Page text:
New public management 1-NPM history and evolution A-Performance measures in historical perspective It might seem that debates on the effectiveness of techniques associated with NPM have at best a very limited historical dimension as most academic commentators have taken the view that NPM, as a programme of public-sector reform, dates from the early 1980s. However, this does not mean that techniques identified with NPM and debates around such techniques do not predate NPM as a reform programme.
To illustrate the operation of public management ‘before NPM’ three examples are used. The following selection criteria are deployed: that performance measures linked to a policy goal and mechanisms designed to ‘improve’ performance in terms of the indicators are used; and that the public-sector programme in which the performance management techniques are applied has substantial population coverage, i. e. these are examples of substantial public-service programmes.
The examples used are: the attempt to manage performance standards in elementary education following the ‘Revised Code’ of 1862 till the de facto abandonment of the policy in the mid-1890s; the ‘crusade against out relief’ under the Poor Law in England and Wales between circa 1870 and the early 1890s; and attempts to encourage higher acute hospital throughput in the National Health Service (NHS) in the 1950s. The term ‘elementary education’ was used in nineteenth-century Britain to refer to the formal education provided for the working class.
At the point at which the Revised Code was introduced the state provided subsidies to voluntary provision of elementary education (in the two decades preceding the introduction of the Code, central government expenditure on education had quadrupled). Over the period during which the policy operated (to 1895) the number of children in state-regulated elementary schools in Great Britain increased almost fivefold from just fewer than 1 million to 4. million (the total population increased from 23. 7 to 34. 6 million over the same period). Grants were regulated by ‘codes’ and the Revised Code, which was introduced in English schools in 1863, was designed to deal with a perceived deficiency in elementary education. It was argued that teachers devoted excessive time to teaching older children and consequently neglected the instruction of younger pupils in what would be currently called ‘basic skills’.
The ‘performance management’ policy introduced by the Code was to link grant payments to schools with the success of children in examinations in elementary reading, writing and arithmetic, where failure in any of these subject areas, in an examination administered by a government inspector, would result in loss of a substantial portion of the grant. Over the three decades of its operation the policy went through a series of complex modifications.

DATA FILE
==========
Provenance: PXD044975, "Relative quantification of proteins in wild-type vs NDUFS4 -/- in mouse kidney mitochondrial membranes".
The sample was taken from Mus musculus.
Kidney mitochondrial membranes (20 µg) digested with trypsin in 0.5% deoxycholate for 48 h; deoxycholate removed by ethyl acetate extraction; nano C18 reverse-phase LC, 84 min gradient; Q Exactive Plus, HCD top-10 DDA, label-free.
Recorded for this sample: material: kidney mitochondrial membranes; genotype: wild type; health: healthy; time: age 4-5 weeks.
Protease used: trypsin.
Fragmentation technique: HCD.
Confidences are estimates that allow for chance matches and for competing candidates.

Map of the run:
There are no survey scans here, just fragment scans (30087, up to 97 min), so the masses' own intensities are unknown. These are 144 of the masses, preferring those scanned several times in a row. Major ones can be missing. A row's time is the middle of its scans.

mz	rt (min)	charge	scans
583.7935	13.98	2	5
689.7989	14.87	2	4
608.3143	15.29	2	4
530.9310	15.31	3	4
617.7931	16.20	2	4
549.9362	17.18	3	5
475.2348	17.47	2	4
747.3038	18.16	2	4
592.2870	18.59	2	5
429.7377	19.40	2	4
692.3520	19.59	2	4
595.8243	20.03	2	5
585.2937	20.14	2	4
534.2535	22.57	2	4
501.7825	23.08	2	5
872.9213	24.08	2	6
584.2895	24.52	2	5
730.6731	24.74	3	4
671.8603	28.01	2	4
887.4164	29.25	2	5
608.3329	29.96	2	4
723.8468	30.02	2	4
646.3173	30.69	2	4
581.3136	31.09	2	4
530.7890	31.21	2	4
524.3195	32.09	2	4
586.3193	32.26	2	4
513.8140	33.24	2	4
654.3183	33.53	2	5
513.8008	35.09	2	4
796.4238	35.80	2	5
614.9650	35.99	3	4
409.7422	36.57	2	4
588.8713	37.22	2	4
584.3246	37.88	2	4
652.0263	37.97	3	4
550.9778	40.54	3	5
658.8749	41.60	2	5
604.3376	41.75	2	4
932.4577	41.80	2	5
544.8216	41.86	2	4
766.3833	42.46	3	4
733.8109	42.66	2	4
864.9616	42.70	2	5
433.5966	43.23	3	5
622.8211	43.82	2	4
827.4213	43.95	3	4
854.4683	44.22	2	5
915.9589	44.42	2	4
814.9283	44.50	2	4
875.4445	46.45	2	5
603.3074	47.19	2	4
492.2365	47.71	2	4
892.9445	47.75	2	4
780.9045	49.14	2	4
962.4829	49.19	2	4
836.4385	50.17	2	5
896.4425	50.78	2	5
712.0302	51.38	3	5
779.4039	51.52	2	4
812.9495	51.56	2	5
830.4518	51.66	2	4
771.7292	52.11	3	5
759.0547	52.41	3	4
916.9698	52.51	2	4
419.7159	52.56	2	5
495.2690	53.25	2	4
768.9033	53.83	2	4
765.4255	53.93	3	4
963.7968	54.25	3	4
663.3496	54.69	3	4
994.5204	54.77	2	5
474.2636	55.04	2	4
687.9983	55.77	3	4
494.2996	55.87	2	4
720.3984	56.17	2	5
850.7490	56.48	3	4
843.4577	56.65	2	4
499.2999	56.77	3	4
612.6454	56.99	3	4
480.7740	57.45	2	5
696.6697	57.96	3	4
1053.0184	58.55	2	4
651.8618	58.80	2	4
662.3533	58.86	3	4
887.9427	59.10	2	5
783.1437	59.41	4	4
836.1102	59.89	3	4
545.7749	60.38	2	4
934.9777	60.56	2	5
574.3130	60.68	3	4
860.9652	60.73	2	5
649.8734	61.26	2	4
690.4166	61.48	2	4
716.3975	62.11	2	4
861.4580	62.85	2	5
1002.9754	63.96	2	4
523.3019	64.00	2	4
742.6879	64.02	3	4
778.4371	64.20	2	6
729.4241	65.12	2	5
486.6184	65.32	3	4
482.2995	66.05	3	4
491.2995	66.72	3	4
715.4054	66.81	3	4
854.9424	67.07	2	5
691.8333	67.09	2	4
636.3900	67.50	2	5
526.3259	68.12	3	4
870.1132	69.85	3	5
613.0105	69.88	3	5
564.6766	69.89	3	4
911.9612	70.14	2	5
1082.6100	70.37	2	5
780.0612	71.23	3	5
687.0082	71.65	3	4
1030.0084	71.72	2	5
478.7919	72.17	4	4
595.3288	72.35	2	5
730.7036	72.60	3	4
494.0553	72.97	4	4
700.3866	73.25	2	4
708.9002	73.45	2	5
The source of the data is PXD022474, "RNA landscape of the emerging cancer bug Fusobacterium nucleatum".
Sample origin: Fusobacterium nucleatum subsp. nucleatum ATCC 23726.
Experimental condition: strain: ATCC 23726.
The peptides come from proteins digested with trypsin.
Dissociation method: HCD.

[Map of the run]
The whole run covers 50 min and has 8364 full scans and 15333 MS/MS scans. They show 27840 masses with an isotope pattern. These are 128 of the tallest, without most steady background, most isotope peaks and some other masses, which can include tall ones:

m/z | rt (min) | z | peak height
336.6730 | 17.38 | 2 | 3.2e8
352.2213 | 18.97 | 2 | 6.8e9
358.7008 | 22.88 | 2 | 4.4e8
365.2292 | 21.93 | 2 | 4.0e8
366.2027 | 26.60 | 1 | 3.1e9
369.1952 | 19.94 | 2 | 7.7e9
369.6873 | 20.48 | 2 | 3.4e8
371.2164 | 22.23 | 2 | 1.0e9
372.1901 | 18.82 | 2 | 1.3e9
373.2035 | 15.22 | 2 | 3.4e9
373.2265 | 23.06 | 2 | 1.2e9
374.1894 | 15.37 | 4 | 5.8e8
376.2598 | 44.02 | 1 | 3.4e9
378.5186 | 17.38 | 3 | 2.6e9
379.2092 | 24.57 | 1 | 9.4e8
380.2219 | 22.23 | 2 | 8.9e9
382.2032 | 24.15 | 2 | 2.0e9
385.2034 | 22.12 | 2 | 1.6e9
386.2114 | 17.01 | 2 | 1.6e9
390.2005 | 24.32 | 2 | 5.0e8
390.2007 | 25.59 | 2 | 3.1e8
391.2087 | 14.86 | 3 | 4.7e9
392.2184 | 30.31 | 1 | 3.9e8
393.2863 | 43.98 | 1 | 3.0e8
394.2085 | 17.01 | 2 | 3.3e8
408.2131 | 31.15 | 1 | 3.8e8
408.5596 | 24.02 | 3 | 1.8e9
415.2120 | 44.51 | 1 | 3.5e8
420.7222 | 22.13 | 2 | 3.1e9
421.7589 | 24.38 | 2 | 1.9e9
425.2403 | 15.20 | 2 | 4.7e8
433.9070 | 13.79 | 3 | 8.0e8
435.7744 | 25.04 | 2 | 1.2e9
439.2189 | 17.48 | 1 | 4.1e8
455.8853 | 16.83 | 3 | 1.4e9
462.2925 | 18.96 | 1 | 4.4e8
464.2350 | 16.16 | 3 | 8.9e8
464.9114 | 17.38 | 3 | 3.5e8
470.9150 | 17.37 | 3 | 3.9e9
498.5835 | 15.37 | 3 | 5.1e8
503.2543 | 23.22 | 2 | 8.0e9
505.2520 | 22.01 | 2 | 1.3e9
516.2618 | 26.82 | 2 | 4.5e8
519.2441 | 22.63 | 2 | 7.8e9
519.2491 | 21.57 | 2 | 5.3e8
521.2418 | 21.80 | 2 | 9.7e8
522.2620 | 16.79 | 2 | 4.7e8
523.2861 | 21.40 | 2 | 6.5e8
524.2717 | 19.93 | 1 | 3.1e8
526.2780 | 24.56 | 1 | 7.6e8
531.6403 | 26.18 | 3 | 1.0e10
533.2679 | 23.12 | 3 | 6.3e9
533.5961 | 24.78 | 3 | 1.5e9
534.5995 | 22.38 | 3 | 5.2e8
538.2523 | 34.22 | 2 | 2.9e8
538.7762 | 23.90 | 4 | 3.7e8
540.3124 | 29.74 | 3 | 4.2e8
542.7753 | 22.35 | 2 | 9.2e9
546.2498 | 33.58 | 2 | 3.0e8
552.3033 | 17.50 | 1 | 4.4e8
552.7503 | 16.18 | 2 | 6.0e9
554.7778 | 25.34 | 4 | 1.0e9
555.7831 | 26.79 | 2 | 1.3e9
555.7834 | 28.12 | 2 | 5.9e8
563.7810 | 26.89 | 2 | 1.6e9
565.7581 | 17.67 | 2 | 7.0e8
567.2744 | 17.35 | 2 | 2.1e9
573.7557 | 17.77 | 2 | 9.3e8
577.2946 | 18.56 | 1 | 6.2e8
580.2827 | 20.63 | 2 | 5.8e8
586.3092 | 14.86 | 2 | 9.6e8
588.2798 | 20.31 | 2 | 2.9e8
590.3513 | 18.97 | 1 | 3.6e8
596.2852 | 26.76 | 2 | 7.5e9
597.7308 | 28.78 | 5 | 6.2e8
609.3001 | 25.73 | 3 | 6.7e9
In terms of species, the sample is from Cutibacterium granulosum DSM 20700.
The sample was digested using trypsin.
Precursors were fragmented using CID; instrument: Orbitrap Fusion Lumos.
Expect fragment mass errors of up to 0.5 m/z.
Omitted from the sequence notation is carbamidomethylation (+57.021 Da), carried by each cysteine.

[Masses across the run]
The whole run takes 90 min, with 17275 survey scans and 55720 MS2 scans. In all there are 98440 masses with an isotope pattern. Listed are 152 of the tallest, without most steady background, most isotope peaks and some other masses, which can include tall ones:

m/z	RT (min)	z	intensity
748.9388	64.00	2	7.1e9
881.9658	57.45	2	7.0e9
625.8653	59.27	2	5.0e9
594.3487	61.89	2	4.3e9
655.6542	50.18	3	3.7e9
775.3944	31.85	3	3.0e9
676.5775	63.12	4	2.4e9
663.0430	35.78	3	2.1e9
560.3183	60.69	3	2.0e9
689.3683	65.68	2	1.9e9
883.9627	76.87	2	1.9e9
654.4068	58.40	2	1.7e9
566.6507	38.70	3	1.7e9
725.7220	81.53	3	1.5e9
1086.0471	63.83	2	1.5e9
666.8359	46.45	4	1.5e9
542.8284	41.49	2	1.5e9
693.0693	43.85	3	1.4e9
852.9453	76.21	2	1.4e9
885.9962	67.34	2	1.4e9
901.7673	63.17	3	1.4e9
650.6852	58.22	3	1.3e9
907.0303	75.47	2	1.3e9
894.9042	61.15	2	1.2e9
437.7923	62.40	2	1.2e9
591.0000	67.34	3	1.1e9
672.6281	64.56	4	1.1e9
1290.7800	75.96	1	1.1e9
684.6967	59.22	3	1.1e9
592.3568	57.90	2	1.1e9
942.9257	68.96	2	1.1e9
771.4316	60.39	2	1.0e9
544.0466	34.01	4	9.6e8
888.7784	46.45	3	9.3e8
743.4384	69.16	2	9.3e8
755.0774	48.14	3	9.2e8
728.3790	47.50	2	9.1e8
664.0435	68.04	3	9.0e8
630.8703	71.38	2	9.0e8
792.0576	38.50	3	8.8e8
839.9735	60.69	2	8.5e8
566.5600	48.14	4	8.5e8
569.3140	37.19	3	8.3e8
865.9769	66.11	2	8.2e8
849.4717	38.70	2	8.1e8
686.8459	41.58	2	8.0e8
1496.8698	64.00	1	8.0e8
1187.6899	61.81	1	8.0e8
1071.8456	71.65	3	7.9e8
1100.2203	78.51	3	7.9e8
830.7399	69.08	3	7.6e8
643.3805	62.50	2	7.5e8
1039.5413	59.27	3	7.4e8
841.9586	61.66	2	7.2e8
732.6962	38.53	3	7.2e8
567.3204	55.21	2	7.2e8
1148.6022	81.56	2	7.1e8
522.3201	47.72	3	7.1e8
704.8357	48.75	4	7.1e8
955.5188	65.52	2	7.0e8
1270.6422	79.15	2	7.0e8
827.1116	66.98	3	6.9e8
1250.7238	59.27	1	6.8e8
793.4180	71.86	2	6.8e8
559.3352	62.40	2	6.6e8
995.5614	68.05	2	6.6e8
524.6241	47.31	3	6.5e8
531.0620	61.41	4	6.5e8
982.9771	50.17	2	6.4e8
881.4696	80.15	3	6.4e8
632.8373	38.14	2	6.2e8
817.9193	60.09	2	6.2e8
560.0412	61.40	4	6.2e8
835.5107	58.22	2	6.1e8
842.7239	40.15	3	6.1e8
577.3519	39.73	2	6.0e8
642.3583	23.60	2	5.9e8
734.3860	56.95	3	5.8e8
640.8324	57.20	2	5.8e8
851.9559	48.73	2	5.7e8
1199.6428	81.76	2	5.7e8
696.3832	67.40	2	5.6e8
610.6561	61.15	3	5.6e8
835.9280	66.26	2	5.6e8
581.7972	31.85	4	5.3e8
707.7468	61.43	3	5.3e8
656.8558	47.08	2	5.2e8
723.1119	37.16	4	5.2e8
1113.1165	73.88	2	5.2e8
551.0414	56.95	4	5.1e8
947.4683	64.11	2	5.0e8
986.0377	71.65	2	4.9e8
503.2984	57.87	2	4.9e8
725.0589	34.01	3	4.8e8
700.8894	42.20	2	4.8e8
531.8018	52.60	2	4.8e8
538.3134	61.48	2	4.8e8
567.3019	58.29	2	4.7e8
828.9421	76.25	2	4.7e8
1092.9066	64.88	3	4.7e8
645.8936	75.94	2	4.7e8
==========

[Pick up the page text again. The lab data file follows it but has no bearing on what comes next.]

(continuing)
By the mid-1890s a diverse set of objections to the original concept of linking grant to pupil examination performance engendered a shift to a pattern of inspection which removed the obligatory annual examination and allowed inspectors to base their reports on observation of work in schools. The ‘crusade against out relief’ was a policy which sought radically to reduce numbers on ‘outdoor relief’ under the locally-administered Poor Law in England and Wales from circa 1870 to the early 1890s.
In this period the Poor Law constituted the de facto ‘social security’ system. At the point at which the policy was initiated there were just over 1 million ‘paupers’ in England and Wales: around 4. 5 per cent of the population. Most poor relief was given ‘outdoors’, i. e. without requiring the recipient of support to enter a workhouse, and at the beginning of the ‘crusade’ well over 80 per cent of paupers received outdoor relief. The policy was premised on the assumption that outdoor relief was being given indiscriminately, creating ‘dependence’ on the state.
The appropriate response, it was argued, was to manage outdoor relief by applying highly-restrictive rules following the precepts of various ‘strict’ Poor Law Unions. The key performance indicator was the outdoor pauperism rate (outdoor paupers as a per cent of the population). The overseeing government department, the Local Government Board (henceforth LGB) sought to diffuse ‘best practice’ by publishing ‘data compares the performance of unions’ with respect to this indicator and this was designed to show the gap between strict unions and their lax counterparts.